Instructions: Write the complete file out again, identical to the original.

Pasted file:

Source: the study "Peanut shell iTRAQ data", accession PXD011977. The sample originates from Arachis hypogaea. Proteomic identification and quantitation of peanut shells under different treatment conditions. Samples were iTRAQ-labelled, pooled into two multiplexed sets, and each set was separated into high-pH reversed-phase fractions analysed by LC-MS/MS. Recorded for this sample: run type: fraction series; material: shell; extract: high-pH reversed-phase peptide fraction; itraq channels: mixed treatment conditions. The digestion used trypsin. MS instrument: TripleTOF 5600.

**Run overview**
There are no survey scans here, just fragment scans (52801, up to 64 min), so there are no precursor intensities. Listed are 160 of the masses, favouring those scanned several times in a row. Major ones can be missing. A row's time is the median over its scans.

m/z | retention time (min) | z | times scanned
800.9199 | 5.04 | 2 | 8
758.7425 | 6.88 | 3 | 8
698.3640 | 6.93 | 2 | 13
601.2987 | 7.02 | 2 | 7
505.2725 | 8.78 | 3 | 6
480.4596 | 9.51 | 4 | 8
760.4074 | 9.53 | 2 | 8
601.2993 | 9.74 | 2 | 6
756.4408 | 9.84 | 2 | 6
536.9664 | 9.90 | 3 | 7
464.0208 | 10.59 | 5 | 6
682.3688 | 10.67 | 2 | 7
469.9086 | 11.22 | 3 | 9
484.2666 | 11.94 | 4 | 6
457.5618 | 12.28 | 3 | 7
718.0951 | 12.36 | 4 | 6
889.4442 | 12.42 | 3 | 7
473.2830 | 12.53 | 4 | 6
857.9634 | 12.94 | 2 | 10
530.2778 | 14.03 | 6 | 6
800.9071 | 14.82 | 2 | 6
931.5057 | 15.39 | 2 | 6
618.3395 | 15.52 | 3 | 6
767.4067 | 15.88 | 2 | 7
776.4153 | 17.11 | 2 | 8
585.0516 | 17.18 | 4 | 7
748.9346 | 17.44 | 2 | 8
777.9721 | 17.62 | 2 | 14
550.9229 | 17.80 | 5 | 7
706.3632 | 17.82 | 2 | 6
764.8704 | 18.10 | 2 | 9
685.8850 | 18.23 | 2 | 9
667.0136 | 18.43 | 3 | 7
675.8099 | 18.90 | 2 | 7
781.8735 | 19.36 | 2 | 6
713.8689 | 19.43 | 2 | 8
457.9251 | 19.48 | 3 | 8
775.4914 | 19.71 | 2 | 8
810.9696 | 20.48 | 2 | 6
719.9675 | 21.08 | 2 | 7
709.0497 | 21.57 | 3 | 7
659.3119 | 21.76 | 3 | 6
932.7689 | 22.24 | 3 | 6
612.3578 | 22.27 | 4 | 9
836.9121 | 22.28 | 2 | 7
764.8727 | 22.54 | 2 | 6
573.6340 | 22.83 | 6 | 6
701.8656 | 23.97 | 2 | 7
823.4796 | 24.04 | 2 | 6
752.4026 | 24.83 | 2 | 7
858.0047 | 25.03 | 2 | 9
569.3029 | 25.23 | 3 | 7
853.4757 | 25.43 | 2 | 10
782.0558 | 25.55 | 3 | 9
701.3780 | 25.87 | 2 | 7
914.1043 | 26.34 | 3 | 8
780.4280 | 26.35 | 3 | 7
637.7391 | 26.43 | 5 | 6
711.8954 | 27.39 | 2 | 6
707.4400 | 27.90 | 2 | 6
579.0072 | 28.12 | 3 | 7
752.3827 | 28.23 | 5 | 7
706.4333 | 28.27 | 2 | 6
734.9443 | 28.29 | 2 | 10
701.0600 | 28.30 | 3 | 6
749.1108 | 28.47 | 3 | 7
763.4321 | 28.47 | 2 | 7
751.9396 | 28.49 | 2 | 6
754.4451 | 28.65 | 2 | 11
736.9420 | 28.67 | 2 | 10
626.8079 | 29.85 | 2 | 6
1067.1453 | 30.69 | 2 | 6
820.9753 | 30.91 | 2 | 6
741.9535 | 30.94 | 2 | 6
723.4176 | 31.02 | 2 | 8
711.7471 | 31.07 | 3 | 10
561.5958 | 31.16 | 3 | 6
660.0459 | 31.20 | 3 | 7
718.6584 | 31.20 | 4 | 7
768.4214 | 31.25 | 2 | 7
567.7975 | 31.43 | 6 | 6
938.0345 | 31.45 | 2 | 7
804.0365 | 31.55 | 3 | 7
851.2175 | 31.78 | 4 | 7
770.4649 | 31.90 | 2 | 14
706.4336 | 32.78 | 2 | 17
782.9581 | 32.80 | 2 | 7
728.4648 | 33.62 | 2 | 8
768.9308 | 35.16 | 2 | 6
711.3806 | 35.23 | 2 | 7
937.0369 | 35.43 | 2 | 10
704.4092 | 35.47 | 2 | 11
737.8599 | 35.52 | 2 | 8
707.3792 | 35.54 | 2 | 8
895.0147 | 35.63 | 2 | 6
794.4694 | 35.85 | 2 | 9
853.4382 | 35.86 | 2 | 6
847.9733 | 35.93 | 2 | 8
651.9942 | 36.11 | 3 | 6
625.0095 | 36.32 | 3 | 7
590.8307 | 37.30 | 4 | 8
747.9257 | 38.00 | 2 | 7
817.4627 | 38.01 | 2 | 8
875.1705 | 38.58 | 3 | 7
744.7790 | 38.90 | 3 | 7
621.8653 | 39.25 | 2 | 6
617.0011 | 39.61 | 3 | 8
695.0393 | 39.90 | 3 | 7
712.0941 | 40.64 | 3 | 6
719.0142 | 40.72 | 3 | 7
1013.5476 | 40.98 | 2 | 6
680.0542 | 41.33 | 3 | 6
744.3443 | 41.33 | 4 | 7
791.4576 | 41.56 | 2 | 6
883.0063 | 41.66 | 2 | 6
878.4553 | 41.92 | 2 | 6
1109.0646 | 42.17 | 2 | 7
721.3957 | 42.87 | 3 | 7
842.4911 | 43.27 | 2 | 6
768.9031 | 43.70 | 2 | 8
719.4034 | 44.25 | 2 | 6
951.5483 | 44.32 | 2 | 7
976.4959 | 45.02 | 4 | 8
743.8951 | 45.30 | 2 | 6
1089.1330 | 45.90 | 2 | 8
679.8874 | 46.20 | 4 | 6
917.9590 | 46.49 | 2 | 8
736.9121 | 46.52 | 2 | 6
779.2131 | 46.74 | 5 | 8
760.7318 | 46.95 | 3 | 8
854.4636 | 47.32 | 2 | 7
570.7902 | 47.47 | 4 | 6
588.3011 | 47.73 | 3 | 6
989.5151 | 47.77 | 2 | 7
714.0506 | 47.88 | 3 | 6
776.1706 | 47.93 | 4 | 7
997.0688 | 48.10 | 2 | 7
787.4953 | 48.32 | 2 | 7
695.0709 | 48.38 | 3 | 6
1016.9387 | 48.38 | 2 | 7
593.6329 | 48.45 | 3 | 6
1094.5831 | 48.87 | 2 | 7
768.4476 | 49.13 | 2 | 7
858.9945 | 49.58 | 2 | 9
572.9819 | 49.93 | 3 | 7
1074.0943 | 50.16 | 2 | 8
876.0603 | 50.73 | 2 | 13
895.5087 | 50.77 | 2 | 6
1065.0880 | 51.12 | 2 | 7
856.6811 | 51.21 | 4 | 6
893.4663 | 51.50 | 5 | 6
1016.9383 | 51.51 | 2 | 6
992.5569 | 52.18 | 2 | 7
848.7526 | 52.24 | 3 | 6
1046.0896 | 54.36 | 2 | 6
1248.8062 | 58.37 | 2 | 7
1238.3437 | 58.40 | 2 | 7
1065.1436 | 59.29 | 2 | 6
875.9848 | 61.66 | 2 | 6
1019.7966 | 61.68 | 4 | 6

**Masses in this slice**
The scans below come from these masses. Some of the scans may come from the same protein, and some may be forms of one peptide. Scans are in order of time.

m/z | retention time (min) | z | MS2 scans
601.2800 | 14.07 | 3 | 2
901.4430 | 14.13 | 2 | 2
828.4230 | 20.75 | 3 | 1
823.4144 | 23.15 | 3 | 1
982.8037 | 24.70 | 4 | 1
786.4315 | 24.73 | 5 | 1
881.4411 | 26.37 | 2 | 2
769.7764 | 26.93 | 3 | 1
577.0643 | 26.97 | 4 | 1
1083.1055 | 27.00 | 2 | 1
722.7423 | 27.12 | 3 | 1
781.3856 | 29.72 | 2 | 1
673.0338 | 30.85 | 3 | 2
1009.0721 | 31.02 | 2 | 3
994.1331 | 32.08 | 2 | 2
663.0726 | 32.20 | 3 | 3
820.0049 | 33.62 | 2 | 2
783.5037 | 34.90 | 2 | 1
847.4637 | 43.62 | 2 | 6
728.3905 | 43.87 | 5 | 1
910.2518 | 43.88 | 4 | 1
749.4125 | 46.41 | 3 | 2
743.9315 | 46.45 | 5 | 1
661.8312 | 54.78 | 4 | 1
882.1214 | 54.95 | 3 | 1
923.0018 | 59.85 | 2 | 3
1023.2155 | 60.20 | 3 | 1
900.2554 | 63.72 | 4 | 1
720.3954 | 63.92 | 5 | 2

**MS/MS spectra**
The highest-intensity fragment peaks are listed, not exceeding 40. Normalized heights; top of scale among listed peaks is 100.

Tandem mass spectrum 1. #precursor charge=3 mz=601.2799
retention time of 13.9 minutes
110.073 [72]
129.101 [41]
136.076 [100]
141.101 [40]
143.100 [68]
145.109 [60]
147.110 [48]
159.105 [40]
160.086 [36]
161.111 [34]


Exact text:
Source: the study "Peanut shell iTRAQ data", accession PXD011977. The sample originates from Arachis hypogaea. Proteomic identification and quantitation of peanut shells under different treatment conditions. Samples were iTRAQ-labelled, pooled into two multiplexed sets, and each set was separated into high-pH reversed-phase fractions analysed by LC-MS/MS. Recorded for this sample: run type: fraction series; material: shell; extract: high-pH reversed-phase peptide fraction; itraq channels: mixed treatment conditions. The digestion used trypsin. MS instrument: TripleTOF 5600.

**Run overview**
There are no survey scans here, just fragment scans (52801, up to 64 min), so there are no precursor intensities. Listed are 160 of the masses, favouring those scanned several times in a row. Major ones can be missing. A row's time is the median over its scans.

m/z | retention time (min) | z | times scanned
800.9199 | 5.04 | 2 | 8
758.7425 | 6.88 | 3 | 8
698.3640 | 6.93 | 2 | 13
601.2987 | 7.02 | 2 | 7
505.2725 | 8.78 | 3 | 6
480.4596 | 9.51 | 4 | 8
760.4074 | 9.53 | 2 | 8
601.2993 | 9.74 | 2 | 6
756.4408 | 9.84 | 2 | 6
536.9664 | 9.90 | 3 | 7
464.0208 | 10.59 | 5 | 6
682.3688 | 10.67 | 2 | 7
469.9086 | 11.22 | 3 | 9
484.2666 | 11.94 | 4 | 6
457.5618 | 12.28 | 3 | 7
718.0951 | 12.36 | 4 | 6
889.4442 | 12.42 | 3 | 7
473.2830 | 12.53 | 4 | 6
857.9634 | 12.94 | 2 | 10
530.2778 | 14.03 | 6 | 6
800.9071 | 14.82 | 2 | 6
931.5057 | 15.39 | 2 | 6
618.3395 | 15.52 | 3 | 6
767.4067 | 15.88 | 2 | 7
776.4153 | 17.11 | 2 | 8
585.0516 | 17.18 | 4 | 7
748.9346 | 17.44 | 2 | 8
777.9721 | 17.62 | 2 | 14
550.9229 | 17.80 | 5 | 7
706.3632 | 17.82 | 2 | 6
764.8704 | 18.10 | 2 | 9
685.8850 | 18.23 | 2 | 9
667.0136 | 18.43 | 3 | 7
675.8099 | 18.90 | 2 | 7
781.8735 | 19.36 | 2 | 6
713.8689 | 19.43 | 2 | 8
457.9251 | 19.48 | 3 | 8
775.4914 | 19.71 | 2 | 8
810.9696 | 20.48 | 2 | 6
719.9675 | 21.08 | 2 | 7
709.0497 | 21.57 | 3 | 7
659.3119 | 21.76 | 3 | 6
932.7689 | 22.24 | 3 | 6
612.3578 | 22.27 | 4 | 9
836.9121 | 22.28 | 2 | 7
764.8727 | 22.54 | 2 | 6
573.6340 | 22.83 | 6 | 6
701.8656 | 23.97 | 2 | 7
823.4796 | 24.04 | 2 | 6
752.4026 | 24.83 | 2 | 7
858.0047 | 25.03 | 2 | 9
569.3029 | 25.23 | 3 | 7
853.4757 | 25.43 | 2 | 10
782.0558 | 25.55 | 3 | 9
701.3780 | 25.87 | 2 | 7
914.1043 | 26.34 | 3 | 8
780.4280 | 26.35 | 3 | 7
637.7391 | 26.43 | 5 | 6
711.8954 | 27.39 | 2 | 6
707.4400 | 27.90 | 2 | 6
579.0072 | 28.12 | 3 | 7
752.3827 | 28.23 | 5 | 7
706.4333 | 28.27 | 2 | 6
734.9443 | 28.29 | 2 | 10
701.0600 | 28.30 | 3 | 6
749.1108 | 28.47 | 3 | 7
763.4321 | 28.47 | 2 | 7
751.9396 | 28.49 | 2 | 6
754.4451 | 28.65 | 2 | 11
736.9420 | 28.67 | 2 | 10
626.8079 | 29.85 | 2 | 6
1067.1453 | 30.69 | 2 | 6
820.9753 | 30.91 | 2 | 6
741.9535 | 30.94 | 2 | 6
723.4176 | 31.02 | 2 | 8
711.7471 | 31.07 | 3 | 10
561.5958 | 31.16 | 3 | 6
660.0459 | 31.20 | 3 | 7
718.6584 | 31.20 | 4 | 7
768.4214 | 31.25 | 2 | 7
567.7975 | 31.43 | 6 | 6
938.0345 | 31.45 | 2 | 7
804.0365 | 31.55 | 3 | 7
851.2175 | 31.78 | 4 | 7
770.4649 | 31.90 | 2 | 14
706.4336 | 32.78 | 2 | 17
782.9581 | 32.80 | 2 | 7
728.4648 | 33.62 | 2 | 8
768.9308 | 35.16 | 2 | 6
711.3806 | 35.23 | 2 | 7
937.0369 | 35.43 | 2 | 10
704.4092 | 35.47 | 2 | 11
737.8599 | 35.52 | 2 | 8
707.3792 | 35.54 | 2 | 8
895.0147 | 35.63 | 2 | 6
794.4694 | 35.85 | 2 | 9
853.4382 | 35.86 | 2 | 6
847.9733 | 35.93 | 2 | 8
651.9942 | 36.11 | 3 | 6
625.0095 | 36.32 | 3 | 7
590.8307 | 37.30 | 4 | 8
747.9257 | 38.00 | 2 | 7
817.4627 | 38.01 | 2 | 8
875.1705 | 38.58 | 3 | 7
744.7790 | 38.90 | 3 | 7
621.8653 | 39.25 | 2 | 6
617.0011 | 39.61 | 3 | 8
695.0393 | 39.90 | 3 | 7
712.0941 | 40.64 | 3 | 6
719.0142 | 40.72 | 3 | 7
1013.5476 | 40.98 | 2 | 6
680.0542 | 41.33 | 3 | 6
744.3443 | 41.33 | 4 | 7
791.4576 | 41.56 | 2 | 6
883.0063 | 41.66 | 2 | 6
878.4553 | 41.92 | 2 | 6
1109.0646 | 42.17 | 2 | 7
721.3957 | 42.87 | 3 | 7
842.4911 | 43.27 | 2 | 6
768.9031 | 43.70 | 2 | 8
719.4034 | 44.25 | 2 | 6
951.5483 | 44.32 | 2 | 7
976.4959 | 45.02 | 4 | 8
743.8951 | 45.30 | 2 | 6
1089.1330 | 45.90 | 2 | 8
679.8874 | 46.20 | 4 | 6
917.9590 | 46.49 | 2 | 8
736.9121 | 46.52 | 2 | 6
779.2131 | 46.74 | 5 | 8
760.7318 | 46.95 | 3 | 8
854.4636 | 47.32 | 2 | 7
570.7902 | 47.47 | 4 | 6
588.3011 | 47.73 | 3 | 6
989.5151 | 47.77 | 2 | 7
714.0506 | 47.88 | 3 | 6
776.1706 | 47.93 | 4 | 7
997.0688 | 48.10 | 2 | 7
787.4953 | 48.32 | 2 | 7
695.0709 | 48.38 | 3 | 6
1016.9387 | 48.38 | 2 | 7
593.6329 | 48.45 | 3 | 6
1094.5831 | 48.87 | 2 | 7
768.4476 | 49.13 | 2 | 7
858.9945 | 49.58 | 2 | 9
572.9819 | 49.93 | 3 | 7
1074.0943 | 50.16 | 2 | 8
876.0603 | 50.73 | 2 | 13
895.5087 | 50.77 | 2 | 6
1065.0880 | 51.12 | 2 | 7
856.6811 | 51.21 | 4 | 6
893.4663 | 51.50 | 5 | 6
1016.9383 | 51.51 | 2 | 6
992.5569 | 52.18 | 2 | 7
848.7526 | 52.24 | 3 | 6
1046.0896 | 54.36 | 2 | 6
1248.8062 | 58.37 | 2 | 7
1238.3437 | 58.40 | 2 | 7
1065.1436 | 59.29 | 2 | 6
875.9848 | 61.66 | 2 | 6
1019.7966 | 61.68 | 4 | 6

**Masses in this slice**
The scans below come from these masses. Some of the scans may come from the same protein, and some may be forms of one peptide. Scans are in order of time.

m/z | retention time (min) | z | MS2 scans
601.2800 | 14.07 | 3 | 2
901.4430 | 14.13 | 2 | 2
828.4230 | 20.75 | 3 | 1
823.4144 | 23.15 | 3 | 1
982.8037 | 24.70 | 4 | 1
786.4315 | 24.73 | 5 | 1
881.4411 | 26.37 | 2 | 2
769.7764 | 26.93 | 3 | 1
577.0643 | 26.97 | 4 | 1
1083.1055 | 27.00 | 2 | 1
722.7423 | 27.12 | 3 | 1
781.3856 | 29.72 | 2 | 1
673.0338 | 30.85 | 3 | 2
1009.0721 | 31.02 | 2 | 3
994.1331 | 32.08 | 2 | 2
663.0726 | 32.20 | 3 | 3
820.0049 | 33.62 | 2 | 2
783.5037 | 34.90 | 2 | 1
847.4637 | 43.62 | 2 | 6
728.3905 | 43.87 | 5 | 1
910.2518 | 43.88 | 4 | 1
749.4125 | 46.41 | 3 | 2
743.9315 | 46.45 | 5 | 1
661.8312 | 54.78 | 4 | 1
882.1214 | 54.95 | 3 | 1
923.0018 | 59.85 | 2 | 3
1023.2155 | 60.20 | 3 | 1
900.2554 | 63.72 | 4 | 1
720.3954 | 63.92 | 5 | 2

**MS/MS spectra**
The highest-intensity fragment peaks are listed, not exceeding 40. Normalized heights; top of scale among listed peaks is 100.

Tandem mass spectrum 1. #precursor charge=3 mz=601.2799
retention time of 13.9 minutes
110.073 [72]
129.101 [41]
136.076 [100]
141.101 [40]
143.100 [68]
145.109 [60]
147.110 [48]
159.105 [40]
160.086 [36]
161.111 [34]